I believe, Obama is broadly- but not entirely- right about net neutrality. ISPs – or telecom operators who are the bigger ISPs in most cases- should not in general be able to discriminate between different types of content or its creators.
However, the problem is when net neutrality is applied to wireless networks where capacity is a bigger issue because of spectrum scarcity. Wireless networks simply do not have capacities comparable to cable/fibre networks. India is a classic case where operators have a fraction of the spectrum that their peers in other parts of the world.
Developing countries need last investments in infrastructure. Net neutrality may be counterproductive if this became the excuse for operators not to expand networks to the large regions which are still uncovered.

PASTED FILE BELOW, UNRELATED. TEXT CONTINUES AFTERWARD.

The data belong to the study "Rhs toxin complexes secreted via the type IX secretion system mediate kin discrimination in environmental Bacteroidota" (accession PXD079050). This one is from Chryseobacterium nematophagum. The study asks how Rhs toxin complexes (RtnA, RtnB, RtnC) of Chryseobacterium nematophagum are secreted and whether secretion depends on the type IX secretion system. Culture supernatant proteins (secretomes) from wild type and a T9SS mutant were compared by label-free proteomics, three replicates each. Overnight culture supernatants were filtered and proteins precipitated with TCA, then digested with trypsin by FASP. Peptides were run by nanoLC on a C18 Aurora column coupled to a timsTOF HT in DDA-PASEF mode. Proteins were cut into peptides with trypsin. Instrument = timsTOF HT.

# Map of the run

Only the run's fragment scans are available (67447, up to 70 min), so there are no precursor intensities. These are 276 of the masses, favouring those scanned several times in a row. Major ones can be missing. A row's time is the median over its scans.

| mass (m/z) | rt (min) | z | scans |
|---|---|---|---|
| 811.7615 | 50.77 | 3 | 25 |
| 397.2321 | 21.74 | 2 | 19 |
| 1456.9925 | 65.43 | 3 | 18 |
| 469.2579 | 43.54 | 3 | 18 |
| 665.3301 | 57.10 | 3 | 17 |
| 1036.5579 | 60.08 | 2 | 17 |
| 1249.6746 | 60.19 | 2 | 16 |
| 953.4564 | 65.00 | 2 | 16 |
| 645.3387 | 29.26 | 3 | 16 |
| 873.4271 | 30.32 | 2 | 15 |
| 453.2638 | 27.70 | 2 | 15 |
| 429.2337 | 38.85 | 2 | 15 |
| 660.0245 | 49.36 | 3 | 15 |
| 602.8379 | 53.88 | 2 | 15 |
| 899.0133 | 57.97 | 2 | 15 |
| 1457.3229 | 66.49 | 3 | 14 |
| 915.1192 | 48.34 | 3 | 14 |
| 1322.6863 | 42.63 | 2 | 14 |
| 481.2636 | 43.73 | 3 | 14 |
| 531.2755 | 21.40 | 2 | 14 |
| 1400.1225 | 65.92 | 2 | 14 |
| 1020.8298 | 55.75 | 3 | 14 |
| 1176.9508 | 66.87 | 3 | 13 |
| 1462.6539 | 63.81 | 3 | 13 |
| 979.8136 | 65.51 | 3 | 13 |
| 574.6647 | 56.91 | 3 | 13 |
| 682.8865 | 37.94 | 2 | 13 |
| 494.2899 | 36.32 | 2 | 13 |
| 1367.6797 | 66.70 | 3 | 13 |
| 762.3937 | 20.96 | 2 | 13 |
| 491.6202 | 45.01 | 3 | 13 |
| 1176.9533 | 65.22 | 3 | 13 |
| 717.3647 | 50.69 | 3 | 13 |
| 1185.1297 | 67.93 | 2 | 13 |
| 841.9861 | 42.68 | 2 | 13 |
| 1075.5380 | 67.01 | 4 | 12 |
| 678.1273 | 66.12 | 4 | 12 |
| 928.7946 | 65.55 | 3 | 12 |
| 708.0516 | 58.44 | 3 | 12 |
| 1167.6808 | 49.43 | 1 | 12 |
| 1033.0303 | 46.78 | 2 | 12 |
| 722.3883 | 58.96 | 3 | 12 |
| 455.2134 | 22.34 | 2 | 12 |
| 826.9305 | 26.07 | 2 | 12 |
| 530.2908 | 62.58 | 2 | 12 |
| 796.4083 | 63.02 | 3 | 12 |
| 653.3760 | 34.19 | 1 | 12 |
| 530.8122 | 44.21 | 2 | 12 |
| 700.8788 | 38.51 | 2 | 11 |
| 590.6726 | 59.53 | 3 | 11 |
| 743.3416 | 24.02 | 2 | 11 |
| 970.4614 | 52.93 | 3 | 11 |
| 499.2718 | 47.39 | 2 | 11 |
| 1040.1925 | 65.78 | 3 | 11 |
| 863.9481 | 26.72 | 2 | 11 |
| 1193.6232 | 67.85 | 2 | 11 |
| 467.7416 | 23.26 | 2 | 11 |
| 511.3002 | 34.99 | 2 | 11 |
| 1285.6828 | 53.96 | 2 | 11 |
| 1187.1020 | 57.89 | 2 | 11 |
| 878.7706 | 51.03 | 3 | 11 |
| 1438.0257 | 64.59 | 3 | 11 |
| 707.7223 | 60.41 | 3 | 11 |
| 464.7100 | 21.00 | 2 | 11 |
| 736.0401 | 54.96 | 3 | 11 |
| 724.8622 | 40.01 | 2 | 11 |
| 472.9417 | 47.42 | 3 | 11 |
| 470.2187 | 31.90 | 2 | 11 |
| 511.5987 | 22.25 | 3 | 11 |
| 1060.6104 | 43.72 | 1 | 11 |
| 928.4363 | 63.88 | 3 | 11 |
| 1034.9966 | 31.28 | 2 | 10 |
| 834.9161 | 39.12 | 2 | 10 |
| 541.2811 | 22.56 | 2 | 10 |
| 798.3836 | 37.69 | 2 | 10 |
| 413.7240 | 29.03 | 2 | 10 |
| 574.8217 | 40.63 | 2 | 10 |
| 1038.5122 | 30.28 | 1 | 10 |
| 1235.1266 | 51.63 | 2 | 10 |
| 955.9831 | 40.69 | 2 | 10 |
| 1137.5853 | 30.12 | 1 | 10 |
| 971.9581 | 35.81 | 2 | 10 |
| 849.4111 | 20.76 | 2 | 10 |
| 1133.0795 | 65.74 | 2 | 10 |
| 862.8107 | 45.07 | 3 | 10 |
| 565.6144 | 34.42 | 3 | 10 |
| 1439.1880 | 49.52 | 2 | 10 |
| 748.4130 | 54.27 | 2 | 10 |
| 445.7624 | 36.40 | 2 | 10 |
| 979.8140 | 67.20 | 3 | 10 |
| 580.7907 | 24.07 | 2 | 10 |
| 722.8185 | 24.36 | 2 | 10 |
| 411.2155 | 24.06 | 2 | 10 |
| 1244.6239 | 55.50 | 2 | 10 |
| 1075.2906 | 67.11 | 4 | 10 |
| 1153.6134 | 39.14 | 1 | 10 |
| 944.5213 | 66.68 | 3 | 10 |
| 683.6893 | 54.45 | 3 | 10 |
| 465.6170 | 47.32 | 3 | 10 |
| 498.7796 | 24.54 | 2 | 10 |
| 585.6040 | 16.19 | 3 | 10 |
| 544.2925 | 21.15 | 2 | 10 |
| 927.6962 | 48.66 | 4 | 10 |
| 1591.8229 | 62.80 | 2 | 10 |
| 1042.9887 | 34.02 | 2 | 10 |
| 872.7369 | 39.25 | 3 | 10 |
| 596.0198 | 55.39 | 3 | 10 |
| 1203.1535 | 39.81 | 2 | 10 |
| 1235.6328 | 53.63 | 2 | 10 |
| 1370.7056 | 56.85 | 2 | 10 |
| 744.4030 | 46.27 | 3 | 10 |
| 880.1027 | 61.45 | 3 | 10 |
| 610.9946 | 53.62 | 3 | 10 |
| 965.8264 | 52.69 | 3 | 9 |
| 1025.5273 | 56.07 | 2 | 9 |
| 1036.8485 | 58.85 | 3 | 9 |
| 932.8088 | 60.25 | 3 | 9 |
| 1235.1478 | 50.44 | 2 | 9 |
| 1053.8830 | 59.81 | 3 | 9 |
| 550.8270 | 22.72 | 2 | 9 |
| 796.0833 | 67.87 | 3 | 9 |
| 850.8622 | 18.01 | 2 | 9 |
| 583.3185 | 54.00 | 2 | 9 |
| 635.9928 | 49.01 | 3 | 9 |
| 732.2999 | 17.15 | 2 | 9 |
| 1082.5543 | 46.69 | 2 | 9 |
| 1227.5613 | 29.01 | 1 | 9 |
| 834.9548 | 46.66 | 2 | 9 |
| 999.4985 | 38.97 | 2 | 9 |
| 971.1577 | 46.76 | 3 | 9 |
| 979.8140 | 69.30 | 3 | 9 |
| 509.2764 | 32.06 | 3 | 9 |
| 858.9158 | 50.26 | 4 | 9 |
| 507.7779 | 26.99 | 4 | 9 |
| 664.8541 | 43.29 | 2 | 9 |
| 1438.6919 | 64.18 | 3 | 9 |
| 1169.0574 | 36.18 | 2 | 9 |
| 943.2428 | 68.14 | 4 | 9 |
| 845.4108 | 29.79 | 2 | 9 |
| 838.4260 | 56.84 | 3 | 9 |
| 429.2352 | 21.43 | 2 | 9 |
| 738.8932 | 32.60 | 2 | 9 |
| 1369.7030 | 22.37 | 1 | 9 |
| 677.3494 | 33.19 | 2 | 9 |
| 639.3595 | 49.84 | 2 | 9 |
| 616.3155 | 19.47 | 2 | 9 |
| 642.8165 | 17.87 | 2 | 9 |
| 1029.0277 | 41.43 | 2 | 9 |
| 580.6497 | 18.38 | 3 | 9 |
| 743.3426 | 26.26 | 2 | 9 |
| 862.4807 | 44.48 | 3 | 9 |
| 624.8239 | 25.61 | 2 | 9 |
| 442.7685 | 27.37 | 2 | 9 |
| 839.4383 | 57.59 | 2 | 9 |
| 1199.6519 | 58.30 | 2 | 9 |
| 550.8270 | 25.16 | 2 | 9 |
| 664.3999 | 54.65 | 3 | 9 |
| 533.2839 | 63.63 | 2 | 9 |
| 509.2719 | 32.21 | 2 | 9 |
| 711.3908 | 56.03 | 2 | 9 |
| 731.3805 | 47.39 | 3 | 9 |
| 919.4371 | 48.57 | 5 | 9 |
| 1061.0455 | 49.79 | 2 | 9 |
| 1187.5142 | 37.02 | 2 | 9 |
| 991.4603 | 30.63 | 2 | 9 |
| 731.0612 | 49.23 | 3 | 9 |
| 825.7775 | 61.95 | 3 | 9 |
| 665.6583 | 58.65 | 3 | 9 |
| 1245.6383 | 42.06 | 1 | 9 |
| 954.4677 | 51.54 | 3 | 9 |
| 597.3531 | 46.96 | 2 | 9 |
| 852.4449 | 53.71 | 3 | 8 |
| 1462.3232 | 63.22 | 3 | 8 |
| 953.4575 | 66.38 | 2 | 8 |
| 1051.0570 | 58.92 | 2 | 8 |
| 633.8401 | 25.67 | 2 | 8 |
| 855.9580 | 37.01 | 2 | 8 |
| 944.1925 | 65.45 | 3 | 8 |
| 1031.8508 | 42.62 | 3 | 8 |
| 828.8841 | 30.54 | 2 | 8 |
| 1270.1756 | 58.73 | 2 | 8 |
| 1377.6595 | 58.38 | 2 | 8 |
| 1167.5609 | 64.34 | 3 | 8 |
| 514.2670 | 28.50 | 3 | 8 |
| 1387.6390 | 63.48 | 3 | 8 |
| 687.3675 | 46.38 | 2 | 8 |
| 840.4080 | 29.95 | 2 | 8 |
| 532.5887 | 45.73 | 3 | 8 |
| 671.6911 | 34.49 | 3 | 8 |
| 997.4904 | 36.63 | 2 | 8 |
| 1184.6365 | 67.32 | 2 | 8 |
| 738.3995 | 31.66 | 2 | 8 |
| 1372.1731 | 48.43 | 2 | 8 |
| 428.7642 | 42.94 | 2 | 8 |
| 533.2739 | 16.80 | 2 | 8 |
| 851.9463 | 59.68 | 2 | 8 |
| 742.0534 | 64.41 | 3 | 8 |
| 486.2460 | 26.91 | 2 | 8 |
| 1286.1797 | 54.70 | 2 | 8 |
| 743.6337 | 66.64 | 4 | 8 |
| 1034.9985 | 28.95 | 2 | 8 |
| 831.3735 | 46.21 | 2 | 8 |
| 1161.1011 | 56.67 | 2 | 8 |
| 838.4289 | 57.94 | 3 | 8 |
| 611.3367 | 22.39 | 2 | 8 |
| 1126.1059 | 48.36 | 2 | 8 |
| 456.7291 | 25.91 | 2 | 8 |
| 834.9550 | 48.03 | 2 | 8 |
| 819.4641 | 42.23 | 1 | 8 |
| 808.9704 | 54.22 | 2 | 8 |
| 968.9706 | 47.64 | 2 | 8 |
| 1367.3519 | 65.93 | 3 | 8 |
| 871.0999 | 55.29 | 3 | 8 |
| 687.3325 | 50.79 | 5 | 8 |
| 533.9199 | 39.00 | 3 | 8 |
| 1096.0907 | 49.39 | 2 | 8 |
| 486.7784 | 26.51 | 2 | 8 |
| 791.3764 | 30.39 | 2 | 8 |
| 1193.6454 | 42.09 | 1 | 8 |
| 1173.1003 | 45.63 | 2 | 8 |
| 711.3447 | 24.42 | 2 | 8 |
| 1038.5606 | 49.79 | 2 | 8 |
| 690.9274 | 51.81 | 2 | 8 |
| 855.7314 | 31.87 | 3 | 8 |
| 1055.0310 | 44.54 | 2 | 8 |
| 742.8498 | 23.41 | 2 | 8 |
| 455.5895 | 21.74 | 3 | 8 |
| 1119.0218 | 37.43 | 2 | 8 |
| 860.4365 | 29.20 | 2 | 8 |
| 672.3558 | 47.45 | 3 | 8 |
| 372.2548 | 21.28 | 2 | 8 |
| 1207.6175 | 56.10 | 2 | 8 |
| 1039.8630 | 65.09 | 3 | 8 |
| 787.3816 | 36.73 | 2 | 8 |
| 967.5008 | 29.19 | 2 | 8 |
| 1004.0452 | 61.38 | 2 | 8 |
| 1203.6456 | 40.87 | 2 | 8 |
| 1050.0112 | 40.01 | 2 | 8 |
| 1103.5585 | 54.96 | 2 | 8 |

In any case, there are several cases where content players, like Facebook, Google etc,- understandably supporters of net neutrality- are working with mobile operators to protect their commercial interests. They have arrived at arrangements, across the world, that would not be strictly in line with network neutrality.
The problem with net neutrality is at the edges. We all want free movement on roads but yet, can accept a limited number of toll roads. Similarly, we must be willing to accept that a fundamentalist position on net neutrality might hurt those whose rights we want to protect.
This is a challenge for regulators. They will need to balance consumer interest in content with their huge stake in growth and capacity of networks.
- By Mahesh Uppal